As a family is forced to sell their house and move, the teenage daughter posts a general invitation on social media to come party in the backyard. As strangers and acquaintances show up, things get weirder and weirder.
It’s been a long, rough journey for drag queens to become accepted among modern society. After decades of being pushed in to the underground to celebrate their art form, now we’re at a rare moment in time where the drag profession is now being celebrated. After RuPaul’s efforts to inject the drag queen lifestyle in to the world with her hit series “Drag Race,” drag queens went from being pushed in to darkness, to now taking pictures with awe struck children, and hosting concerts with families and children.
And yet, after all of it, there’s still so much more to be done.
Director KEFF’s ‘Tapei Suicide Story” is one of the most somber dramas I’ve ever seen. It’s a film about life affirmation but also about the inevitability of death. Do we have control over our lives if we can control our own deaths? Are we merely embracing fate and are oblivious to it? “Tapei Suicide Story” is a very quiet and quaint drama that works on a very dark and inherently morbid premise.
Director Frederic Da has a knack for adding some appeal to the mumblecore sub-genre. While I normally don’t like the narrative format, “Teenage Emotions” is a great platform for it. A mix of John Hughes and Greta Gerwig, “Teenage Emotions” works hard not to be pigeonholed. It’s a teen drama, but also a candid look at the monotony of high school. It’s a romance but also lacks a clear cut resolution of the various sub-plots. It also wants to be taken as both a narrative and a semi-documentary all at the same time.
With the accessibility of independent filmmaking, often times filmmakers have chosen to pay homage to the Grindhouse era, and with often varying results. It’s not too often we can sit down to watch a genuinely scary film that pays tribute to the atomic age and the classic anthology series from the golden age of television. Andrew Patterson’s “The Vast of Night” is absolute accomplishment. It’s a movie I reviewed during Slamdance 2019 and have yet to quit talking about or boasting about since it was scooped up by Amazon Video. It’s a cinematic gem filled with horror, mystery, science fiction, and pure suspense that will hook audiences the moment the film begins.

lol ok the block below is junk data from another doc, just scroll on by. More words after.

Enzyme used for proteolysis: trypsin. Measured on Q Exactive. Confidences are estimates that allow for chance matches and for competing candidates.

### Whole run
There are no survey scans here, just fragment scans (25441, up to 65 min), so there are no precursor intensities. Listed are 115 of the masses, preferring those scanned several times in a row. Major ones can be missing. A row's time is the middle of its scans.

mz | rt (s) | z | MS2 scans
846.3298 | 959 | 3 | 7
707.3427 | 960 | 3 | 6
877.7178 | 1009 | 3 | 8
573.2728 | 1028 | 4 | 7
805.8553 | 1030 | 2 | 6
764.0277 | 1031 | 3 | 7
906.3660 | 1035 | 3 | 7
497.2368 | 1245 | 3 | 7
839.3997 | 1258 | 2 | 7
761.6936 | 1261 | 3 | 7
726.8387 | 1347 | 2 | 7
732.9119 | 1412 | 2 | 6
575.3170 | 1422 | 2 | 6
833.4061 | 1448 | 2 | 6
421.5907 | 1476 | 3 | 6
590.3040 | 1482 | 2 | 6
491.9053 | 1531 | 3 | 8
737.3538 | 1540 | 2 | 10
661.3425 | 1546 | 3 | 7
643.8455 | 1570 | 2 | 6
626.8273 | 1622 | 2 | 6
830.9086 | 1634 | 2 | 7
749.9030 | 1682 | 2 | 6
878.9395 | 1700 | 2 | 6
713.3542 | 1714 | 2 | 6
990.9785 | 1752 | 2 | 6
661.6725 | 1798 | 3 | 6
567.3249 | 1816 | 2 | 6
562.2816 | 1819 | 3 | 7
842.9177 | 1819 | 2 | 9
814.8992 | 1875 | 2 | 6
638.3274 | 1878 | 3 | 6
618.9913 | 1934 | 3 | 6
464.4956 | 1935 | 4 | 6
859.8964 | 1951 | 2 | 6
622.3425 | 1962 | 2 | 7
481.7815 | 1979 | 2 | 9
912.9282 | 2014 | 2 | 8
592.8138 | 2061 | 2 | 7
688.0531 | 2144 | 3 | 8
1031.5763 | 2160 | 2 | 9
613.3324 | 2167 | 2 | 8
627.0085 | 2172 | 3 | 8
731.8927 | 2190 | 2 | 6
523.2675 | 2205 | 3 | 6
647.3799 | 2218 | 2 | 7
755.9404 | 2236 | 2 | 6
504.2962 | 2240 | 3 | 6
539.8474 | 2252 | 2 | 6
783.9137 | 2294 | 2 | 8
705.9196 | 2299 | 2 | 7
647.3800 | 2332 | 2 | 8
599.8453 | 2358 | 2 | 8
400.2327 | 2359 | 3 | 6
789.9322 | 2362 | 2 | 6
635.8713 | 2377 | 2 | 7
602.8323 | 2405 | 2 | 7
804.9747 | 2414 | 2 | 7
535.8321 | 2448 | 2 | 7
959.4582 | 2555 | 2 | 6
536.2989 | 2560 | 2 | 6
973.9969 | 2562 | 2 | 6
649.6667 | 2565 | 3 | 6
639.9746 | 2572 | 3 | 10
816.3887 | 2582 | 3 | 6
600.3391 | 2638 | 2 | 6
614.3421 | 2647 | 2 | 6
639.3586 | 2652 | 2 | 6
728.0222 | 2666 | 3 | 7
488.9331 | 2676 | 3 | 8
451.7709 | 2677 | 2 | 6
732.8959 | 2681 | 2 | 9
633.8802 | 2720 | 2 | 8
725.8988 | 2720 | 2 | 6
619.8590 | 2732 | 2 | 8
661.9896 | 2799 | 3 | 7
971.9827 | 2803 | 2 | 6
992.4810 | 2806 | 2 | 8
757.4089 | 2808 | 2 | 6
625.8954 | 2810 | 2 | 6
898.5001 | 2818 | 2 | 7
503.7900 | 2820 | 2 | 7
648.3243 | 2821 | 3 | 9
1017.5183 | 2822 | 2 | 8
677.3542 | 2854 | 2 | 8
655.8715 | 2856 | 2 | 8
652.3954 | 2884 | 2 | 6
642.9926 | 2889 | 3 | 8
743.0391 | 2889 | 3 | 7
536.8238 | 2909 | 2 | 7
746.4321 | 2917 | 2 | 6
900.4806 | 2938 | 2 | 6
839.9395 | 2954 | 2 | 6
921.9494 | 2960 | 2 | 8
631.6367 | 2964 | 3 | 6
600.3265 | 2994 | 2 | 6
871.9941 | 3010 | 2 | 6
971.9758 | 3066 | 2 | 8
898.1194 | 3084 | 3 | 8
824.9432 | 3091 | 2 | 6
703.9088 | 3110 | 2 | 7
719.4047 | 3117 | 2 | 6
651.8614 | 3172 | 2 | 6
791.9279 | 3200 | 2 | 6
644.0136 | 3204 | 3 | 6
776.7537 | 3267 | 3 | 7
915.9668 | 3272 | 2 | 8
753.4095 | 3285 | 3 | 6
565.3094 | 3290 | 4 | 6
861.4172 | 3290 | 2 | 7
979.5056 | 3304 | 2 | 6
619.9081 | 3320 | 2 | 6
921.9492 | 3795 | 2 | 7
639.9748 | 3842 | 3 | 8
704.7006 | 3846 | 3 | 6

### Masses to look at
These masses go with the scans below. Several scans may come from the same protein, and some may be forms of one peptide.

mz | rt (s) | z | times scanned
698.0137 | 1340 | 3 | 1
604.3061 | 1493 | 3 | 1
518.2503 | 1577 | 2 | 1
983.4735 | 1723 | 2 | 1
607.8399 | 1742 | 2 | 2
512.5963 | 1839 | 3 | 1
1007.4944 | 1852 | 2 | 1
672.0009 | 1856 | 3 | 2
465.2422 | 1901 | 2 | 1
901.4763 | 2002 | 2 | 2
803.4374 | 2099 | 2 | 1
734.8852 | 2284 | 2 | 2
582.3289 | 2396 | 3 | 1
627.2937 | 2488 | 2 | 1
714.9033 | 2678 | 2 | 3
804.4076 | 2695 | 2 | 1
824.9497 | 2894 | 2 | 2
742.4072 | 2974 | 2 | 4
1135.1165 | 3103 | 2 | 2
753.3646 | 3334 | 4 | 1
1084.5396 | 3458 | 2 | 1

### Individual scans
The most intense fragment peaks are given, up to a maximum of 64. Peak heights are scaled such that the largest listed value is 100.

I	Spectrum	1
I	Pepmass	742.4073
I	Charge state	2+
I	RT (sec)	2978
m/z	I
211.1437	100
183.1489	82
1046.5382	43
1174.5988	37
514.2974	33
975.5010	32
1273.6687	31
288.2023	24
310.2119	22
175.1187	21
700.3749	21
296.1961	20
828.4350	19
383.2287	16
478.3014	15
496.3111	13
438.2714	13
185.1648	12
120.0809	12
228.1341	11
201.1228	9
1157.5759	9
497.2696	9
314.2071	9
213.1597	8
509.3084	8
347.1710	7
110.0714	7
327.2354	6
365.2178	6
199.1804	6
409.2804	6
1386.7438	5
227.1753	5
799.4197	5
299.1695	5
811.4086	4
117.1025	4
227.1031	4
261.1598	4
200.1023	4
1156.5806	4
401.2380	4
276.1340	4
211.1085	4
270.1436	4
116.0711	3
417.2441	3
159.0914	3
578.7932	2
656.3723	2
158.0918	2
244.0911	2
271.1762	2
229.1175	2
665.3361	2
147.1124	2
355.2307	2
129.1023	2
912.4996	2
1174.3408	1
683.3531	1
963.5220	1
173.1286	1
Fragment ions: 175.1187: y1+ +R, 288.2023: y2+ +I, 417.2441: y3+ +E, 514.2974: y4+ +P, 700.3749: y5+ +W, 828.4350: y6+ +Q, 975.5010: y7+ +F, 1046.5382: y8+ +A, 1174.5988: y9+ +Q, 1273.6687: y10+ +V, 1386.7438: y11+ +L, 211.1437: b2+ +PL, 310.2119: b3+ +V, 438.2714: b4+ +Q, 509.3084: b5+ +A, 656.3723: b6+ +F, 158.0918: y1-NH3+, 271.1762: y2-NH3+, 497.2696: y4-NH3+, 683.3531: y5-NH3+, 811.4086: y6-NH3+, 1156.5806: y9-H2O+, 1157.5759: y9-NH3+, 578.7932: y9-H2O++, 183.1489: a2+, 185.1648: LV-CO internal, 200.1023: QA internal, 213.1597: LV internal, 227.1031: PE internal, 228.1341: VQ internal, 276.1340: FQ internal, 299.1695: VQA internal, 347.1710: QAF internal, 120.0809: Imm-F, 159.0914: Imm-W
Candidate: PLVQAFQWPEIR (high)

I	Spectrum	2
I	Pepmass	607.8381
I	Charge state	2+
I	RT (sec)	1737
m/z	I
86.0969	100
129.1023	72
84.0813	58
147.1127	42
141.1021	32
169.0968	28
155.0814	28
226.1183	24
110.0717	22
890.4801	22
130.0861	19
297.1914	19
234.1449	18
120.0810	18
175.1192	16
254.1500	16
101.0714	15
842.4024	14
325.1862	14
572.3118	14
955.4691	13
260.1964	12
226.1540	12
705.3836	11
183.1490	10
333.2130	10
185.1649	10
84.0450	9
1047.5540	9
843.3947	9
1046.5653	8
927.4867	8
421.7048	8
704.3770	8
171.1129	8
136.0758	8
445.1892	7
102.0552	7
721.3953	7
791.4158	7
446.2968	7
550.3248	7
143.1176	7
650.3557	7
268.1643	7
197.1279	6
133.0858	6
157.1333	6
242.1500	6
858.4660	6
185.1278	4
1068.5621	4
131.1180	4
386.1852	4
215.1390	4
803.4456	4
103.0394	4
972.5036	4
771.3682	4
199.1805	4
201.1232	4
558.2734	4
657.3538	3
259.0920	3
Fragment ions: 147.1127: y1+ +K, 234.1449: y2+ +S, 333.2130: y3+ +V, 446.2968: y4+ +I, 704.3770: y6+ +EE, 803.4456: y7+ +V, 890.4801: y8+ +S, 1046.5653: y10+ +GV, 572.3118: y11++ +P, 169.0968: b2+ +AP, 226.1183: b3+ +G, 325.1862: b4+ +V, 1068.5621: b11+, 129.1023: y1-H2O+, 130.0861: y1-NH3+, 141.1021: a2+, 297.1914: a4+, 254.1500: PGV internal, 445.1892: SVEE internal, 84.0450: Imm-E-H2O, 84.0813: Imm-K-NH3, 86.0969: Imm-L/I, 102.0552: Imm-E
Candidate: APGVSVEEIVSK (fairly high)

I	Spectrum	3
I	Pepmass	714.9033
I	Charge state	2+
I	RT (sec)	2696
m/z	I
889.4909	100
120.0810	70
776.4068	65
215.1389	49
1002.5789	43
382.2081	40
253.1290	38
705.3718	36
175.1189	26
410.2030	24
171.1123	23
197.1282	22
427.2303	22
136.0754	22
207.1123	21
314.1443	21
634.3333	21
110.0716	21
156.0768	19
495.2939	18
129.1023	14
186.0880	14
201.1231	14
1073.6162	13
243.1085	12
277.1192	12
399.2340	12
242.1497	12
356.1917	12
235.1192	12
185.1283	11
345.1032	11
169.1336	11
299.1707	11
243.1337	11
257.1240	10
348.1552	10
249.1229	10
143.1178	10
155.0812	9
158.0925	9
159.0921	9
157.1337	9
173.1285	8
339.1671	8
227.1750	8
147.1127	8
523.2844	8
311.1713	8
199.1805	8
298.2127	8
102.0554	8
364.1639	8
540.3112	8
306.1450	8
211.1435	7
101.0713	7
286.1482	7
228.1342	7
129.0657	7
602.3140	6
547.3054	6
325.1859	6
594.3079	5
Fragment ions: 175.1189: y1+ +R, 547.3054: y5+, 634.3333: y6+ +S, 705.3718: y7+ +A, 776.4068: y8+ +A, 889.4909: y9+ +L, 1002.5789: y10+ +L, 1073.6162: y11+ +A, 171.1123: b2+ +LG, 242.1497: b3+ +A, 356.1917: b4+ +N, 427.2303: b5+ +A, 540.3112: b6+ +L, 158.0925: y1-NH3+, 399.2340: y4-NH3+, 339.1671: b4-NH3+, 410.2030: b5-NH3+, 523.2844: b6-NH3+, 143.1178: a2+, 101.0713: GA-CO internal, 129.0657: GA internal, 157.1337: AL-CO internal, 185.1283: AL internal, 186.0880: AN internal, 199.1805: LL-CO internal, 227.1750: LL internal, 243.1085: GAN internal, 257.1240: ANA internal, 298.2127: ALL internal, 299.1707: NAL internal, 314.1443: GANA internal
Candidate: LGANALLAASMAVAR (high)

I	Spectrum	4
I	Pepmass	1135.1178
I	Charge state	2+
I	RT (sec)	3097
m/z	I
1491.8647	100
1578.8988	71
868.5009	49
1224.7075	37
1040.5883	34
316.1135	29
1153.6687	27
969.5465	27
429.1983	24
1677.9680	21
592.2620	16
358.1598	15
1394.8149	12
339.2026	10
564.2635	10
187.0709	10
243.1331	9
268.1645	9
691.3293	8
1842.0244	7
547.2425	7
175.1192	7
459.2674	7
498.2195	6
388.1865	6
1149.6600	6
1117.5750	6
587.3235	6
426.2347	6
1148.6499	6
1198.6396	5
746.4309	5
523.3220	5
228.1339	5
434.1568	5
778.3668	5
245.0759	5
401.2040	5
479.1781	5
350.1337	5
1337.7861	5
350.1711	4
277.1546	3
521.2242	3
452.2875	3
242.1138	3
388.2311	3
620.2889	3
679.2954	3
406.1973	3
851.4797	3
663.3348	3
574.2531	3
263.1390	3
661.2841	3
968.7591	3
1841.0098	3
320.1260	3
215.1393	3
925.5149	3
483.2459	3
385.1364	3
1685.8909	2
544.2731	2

When Victor Gruen invented the mall, it’s explained that he envisioned them being small metropolitans allowing people to commune and live. They became tax shelters and giant symbols of American consumerism until finally suffering slow deaths in the aughts. “Jasper Mall” is a somber and engaging tale of one of the last dying mega malls in America that is suffering a slow, painful death and is resuscitated, ironically, by the loyalty of its patrons and the sense of community that’s attracted to what was once a pantheon of consumerism.
I’ve been an animation nut ever since I was a kid, and it was tough to find varieties of animation since in the nineties it was a steady diet of Disney and Disney only. I was never really aware of the vast possibilities of the medium well into my early adulthood. “Spike & Mike’s Sick & Twisted Festival of Animation” is an event I would have loved to attend early in to my teens, if only to verify that there’s so much more you can do with the medium beyond singing animals, and fairy tales. “Animation Outlaws” is a very niche documentary but an outstanding film that will also speak to all kinds of fans of film and animation.
There are those short films that you go in to, and when they’re done, you wish they could have been so much longer. Lucy Bridger’s drama about a young girl name Mia (Sapphire Paine) who learns to live with a new foster family is subtle, sweet, touching, and actually quite excellent. I would have to see director Bridger adapt this in to a full length film someday very soon.